The Tender Flower
24 July 2010
24 July 2010
In the beautiful setting of St Mary's Parish Church, Wigton, The Wordsworth Singers gave a most distinguished concert of American choral music.
The Singers were evidently at ease with new conductor, Mark Hindley, who also showed his gifts as an organist in two solo items, and as a scholar in the informative programme notes.
The concert took its title from the evening's most substantial item, Randall Thompson's The Peaceable Kingdom, based on paintings by the Pennsylvania quaker, Edward Hicks (1780-1849). These in turn took their inspiration from Isaiah's vision of a perfect world where "the wolf shall lie down with the lamb".
Those familiar with singing the Psalms will know how much scope there is for word-painting. And the articulation of the text is crucial in the present piece, backed up by a feel for the vivid colours of the narrative. The sought-after place is, in fact, a long time coming, preceded by a string of lamentations perhaps more suggestive of Jeremiah than Isaiah.
Randall Thompson's musical idiom is harmonically plain with echoes of the Shakers, the fuging tunes and even the Pilgrim Fathers. So the onus is very much on the choir to make the most of a variety of textures and rhythms. And how well they did this! Vivid contrast informed the opening number, while the second Woe unto them demanded a chant-like articulation where the basses set a very good example.
Howl ye made me think of Belshazzar's Feast. I don’t know quite what is required by this imperative, but the singers were convincing in evoking a Middle-Eastern street scene – nothing English-leafy-suburban about their tone whatsoever!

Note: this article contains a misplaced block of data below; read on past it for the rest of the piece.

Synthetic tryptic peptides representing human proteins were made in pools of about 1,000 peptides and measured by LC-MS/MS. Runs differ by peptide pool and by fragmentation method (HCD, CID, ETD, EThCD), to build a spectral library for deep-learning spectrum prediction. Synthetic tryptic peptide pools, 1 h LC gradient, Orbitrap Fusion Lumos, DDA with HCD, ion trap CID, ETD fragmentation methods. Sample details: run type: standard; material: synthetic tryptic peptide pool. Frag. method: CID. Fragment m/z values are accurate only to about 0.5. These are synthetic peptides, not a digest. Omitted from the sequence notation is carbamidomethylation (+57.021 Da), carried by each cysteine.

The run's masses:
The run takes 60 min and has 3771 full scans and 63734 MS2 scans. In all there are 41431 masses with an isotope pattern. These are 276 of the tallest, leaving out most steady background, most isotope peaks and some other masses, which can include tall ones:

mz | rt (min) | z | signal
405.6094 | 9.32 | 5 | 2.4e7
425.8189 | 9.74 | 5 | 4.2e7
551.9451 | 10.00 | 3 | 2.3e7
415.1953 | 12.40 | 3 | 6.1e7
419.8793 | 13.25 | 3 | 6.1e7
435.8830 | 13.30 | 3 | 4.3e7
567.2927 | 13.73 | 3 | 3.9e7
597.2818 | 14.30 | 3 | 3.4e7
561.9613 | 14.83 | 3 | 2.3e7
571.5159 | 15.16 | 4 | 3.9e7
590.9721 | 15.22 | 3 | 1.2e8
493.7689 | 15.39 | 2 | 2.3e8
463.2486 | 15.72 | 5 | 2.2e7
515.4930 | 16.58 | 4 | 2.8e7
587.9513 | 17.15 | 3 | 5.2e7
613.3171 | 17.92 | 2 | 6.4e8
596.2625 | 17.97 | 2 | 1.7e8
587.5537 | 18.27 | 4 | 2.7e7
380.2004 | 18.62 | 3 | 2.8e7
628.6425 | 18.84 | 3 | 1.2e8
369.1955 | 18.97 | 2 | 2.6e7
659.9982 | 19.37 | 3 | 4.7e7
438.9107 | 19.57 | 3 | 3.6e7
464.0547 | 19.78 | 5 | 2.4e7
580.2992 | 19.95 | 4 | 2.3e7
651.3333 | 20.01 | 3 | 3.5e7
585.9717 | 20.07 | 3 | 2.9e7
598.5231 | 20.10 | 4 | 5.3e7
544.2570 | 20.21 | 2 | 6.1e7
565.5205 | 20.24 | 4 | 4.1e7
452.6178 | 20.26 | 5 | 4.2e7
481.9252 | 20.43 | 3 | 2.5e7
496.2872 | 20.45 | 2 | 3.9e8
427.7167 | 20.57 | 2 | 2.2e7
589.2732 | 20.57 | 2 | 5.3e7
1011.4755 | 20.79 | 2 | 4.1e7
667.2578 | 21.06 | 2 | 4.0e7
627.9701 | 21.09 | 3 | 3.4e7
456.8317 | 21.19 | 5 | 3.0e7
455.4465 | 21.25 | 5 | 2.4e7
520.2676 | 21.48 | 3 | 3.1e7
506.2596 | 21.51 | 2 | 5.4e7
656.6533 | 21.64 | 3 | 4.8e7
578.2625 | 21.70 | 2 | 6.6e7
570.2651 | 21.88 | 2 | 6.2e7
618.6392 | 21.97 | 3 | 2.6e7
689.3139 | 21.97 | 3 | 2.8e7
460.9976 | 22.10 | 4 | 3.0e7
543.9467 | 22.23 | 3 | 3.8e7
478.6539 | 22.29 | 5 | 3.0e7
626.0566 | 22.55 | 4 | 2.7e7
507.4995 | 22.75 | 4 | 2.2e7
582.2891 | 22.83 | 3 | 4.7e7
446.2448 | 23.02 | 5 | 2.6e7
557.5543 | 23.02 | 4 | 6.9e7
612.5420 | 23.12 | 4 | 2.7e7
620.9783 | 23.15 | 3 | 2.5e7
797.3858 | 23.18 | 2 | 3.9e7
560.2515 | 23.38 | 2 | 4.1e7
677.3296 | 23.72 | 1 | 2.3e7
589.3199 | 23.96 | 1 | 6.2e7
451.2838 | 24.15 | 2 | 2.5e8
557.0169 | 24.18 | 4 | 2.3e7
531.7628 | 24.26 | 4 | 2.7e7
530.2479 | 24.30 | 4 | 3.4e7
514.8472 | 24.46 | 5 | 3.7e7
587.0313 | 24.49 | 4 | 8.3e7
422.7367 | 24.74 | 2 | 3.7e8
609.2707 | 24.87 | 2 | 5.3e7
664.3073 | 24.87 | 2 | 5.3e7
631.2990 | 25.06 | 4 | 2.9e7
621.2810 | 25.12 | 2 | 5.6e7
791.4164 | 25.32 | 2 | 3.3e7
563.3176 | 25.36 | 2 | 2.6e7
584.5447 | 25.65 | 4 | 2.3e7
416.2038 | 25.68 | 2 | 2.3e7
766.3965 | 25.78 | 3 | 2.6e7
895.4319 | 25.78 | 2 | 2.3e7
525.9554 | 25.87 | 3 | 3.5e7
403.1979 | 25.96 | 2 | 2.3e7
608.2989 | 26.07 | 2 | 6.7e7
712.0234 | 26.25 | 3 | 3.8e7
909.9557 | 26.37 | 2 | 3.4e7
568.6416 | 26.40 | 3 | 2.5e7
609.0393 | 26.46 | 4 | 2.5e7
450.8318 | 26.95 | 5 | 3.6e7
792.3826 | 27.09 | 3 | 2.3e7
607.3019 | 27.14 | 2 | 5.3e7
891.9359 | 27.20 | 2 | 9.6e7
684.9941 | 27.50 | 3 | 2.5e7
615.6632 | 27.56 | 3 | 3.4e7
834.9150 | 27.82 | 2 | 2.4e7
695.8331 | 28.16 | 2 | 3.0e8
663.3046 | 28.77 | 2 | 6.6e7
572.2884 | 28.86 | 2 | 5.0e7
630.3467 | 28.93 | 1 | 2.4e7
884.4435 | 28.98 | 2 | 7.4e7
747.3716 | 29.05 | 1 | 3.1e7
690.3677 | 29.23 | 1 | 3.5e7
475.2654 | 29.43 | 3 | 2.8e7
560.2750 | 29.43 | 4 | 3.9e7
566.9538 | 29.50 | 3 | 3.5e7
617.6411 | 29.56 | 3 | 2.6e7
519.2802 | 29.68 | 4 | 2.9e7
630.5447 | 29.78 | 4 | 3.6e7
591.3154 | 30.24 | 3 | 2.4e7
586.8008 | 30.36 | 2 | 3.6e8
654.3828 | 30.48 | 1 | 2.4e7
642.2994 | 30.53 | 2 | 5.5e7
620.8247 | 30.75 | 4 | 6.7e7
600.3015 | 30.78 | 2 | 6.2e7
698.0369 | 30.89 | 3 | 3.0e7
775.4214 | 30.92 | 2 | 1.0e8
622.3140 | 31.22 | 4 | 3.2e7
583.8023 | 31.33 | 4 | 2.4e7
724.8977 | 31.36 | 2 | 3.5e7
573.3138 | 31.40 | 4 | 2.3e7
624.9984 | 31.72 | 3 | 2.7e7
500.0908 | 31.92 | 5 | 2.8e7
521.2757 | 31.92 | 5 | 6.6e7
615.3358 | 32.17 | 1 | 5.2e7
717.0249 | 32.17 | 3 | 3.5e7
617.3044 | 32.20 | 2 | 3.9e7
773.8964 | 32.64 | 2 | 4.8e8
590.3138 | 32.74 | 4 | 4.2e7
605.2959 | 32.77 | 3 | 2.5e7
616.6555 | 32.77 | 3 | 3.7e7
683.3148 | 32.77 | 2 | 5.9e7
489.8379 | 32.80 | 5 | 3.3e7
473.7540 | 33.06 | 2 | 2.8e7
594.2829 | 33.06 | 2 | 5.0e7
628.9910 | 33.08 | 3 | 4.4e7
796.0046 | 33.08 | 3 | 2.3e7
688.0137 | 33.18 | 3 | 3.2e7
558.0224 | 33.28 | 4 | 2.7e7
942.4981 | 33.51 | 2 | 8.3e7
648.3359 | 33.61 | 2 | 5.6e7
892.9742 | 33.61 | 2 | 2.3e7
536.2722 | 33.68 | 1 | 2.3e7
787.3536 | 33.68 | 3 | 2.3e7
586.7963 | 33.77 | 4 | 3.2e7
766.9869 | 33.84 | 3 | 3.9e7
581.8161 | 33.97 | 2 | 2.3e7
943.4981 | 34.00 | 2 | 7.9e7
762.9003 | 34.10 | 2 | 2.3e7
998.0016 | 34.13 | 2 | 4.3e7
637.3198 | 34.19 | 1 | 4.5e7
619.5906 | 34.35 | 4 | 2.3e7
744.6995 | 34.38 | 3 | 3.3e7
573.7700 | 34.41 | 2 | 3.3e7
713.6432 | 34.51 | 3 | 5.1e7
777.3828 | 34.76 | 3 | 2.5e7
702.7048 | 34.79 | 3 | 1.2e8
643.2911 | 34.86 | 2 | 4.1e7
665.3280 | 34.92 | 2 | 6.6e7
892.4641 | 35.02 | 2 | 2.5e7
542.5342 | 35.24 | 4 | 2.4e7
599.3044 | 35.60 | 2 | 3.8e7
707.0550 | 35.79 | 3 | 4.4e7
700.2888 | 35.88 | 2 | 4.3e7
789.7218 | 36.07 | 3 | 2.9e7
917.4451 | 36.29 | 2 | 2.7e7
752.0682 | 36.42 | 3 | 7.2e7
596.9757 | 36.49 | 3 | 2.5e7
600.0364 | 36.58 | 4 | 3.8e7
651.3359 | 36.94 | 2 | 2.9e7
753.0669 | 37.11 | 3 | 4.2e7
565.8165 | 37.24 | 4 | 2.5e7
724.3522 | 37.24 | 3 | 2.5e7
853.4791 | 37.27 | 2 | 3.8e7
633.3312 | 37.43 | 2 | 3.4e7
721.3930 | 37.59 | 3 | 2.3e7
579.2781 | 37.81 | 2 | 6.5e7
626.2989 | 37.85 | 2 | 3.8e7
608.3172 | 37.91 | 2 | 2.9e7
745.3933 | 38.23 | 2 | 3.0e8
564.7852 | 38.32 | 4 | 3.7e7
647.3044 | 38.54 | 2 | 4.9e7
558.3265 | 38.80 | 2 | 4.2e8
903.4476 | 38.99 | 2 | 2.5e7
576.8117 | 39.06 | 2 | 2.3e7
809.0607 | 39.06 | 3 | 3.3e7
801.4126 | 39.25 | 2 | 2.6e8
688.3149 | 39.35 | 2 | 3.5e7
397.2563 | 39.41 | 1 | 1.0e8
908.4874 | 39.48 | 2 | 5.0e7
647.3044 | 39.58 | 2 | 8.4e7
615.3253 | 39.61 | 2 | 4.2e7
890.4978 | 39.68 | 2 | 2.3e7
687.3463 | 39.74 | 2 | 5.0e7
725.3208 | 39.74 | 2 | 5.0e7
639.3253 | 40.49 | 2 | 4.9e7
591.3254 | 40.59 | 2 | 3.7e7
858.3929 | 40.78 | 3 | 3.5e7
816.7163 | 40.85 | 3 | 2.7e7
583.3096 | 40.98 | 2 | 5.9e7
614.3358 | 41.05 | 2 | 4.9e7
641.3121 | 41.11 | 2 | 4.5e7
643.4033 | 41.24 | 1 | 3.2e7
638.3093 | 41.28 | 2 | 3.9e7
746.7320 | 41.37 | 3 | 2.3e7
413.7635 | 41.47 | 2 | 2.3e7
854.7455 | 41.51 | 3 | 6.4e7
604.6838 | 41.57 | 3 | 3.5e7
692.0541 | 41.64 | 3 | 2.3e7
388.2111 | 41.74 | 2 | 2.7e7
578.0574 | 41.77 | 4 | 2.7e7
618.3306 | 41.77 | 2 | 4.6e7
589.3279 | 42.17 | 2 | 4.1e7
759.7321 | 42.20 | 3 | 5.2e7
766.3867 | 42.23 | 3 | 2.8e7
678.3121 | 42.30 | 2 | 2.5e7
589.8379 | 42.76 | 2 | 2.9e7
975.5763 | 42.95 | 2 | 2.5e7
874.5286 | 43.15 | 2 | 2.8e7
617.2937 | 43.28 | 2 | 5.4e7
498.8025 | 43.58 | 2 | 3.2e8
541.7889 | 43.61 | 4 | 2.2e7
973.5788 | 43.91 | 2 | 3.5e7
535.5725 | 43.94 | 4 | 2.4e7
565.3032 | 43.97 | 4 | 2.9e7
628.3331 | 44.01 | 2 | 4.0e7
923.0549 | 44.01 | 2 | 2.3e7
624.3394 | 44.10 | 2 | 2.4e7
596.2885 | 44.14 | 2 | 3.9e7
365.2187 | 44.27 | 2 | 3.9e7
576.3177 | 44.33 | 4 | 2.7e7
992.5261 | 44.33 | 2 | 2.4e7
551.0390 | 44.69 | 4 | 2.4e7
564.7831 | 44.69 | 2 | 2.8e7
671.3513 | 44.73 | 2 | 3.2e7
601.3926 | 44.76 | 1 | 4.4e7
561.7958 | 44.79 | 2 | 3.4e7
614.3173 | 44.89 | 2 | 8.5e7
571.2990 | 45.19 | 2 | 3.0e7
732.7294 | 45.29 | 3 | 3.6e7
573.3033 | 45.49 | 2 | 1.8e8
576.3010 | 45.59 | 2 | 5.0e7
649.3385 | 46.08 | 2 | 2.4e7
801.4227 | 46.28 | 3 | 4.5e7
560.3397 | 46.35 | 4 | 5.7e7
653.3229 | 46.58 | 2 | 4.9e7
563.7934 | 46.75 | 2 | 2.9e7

In contrast, The reeds by the brook was delivered with a sad, cantabile lyricism, the tenors drawing things to a memorable close.
The righteous eventually get their reward in a simple but demanding chordal passage – Ye shall go out with joy. The sonority became quite radiant as all the trees of the field clap their hands – the last-named action conjuring up some delightful musical onomatopoeia. The final gladness of heart was deeply moving.
The concert began with Alleluia, the same composer's best-known work. This is an ambivalent piece, as I learnt from the programme note, commissioned as a fanfare for the much-loved Tanglewood Festival, but affected by the composer's despair at the onset of World War II. It was convincingly done.
The second half of the concert – after an Interval that gave opportunity to admire the stained-glass windows given by Melvyn Bragg – began with Samuel Barber's celebrated Adagio in its Agnus Dei vocal arrangement.
Starting this piece, with its softly purring seventh chord must be very taxing – rather like the dreaded woodwind chords in the Midsummer Night's Dream overture. But the choir got going well at a practical tempo that kept up a flowing four-in-a-bar. The help of one or two East European voices would no doubt have been welcome on the bottom line, but the basses sang quite beautifully in the cello-like passage where they have the tune. The other parts were equally responsive to the beauties of this piece – the effect of which on the American psyche is, I think, comparable to that of Nimrod in Britain.
Barber's lyrical genius also flowered in the exquisite song To be sung on the water. It was beautifully done as were two pieces by composers of later generations – Morten Lauridsen's O Magnum Mysterium and Eric Whitacre's Sleep. So enchanting were the sopranos in this last item, as in fact was the whole choir, that a wish was expressed for a recording to be played last thing at night!
To give the Singers a well-earned break, Mark Hindley built up the organ's resources to good effect in Aaron Copland’s Episode, off-setting this serious piece with a nimble performance of Pietro Yon’s light-hearted Toccatina. There was a great sense of enjoyment from the audience, as indeed there had been throughout the whole evening.
On Saturday St Andrew’s Church buzzed with an eager audience of parents and friends for a musical recipe for marmalade.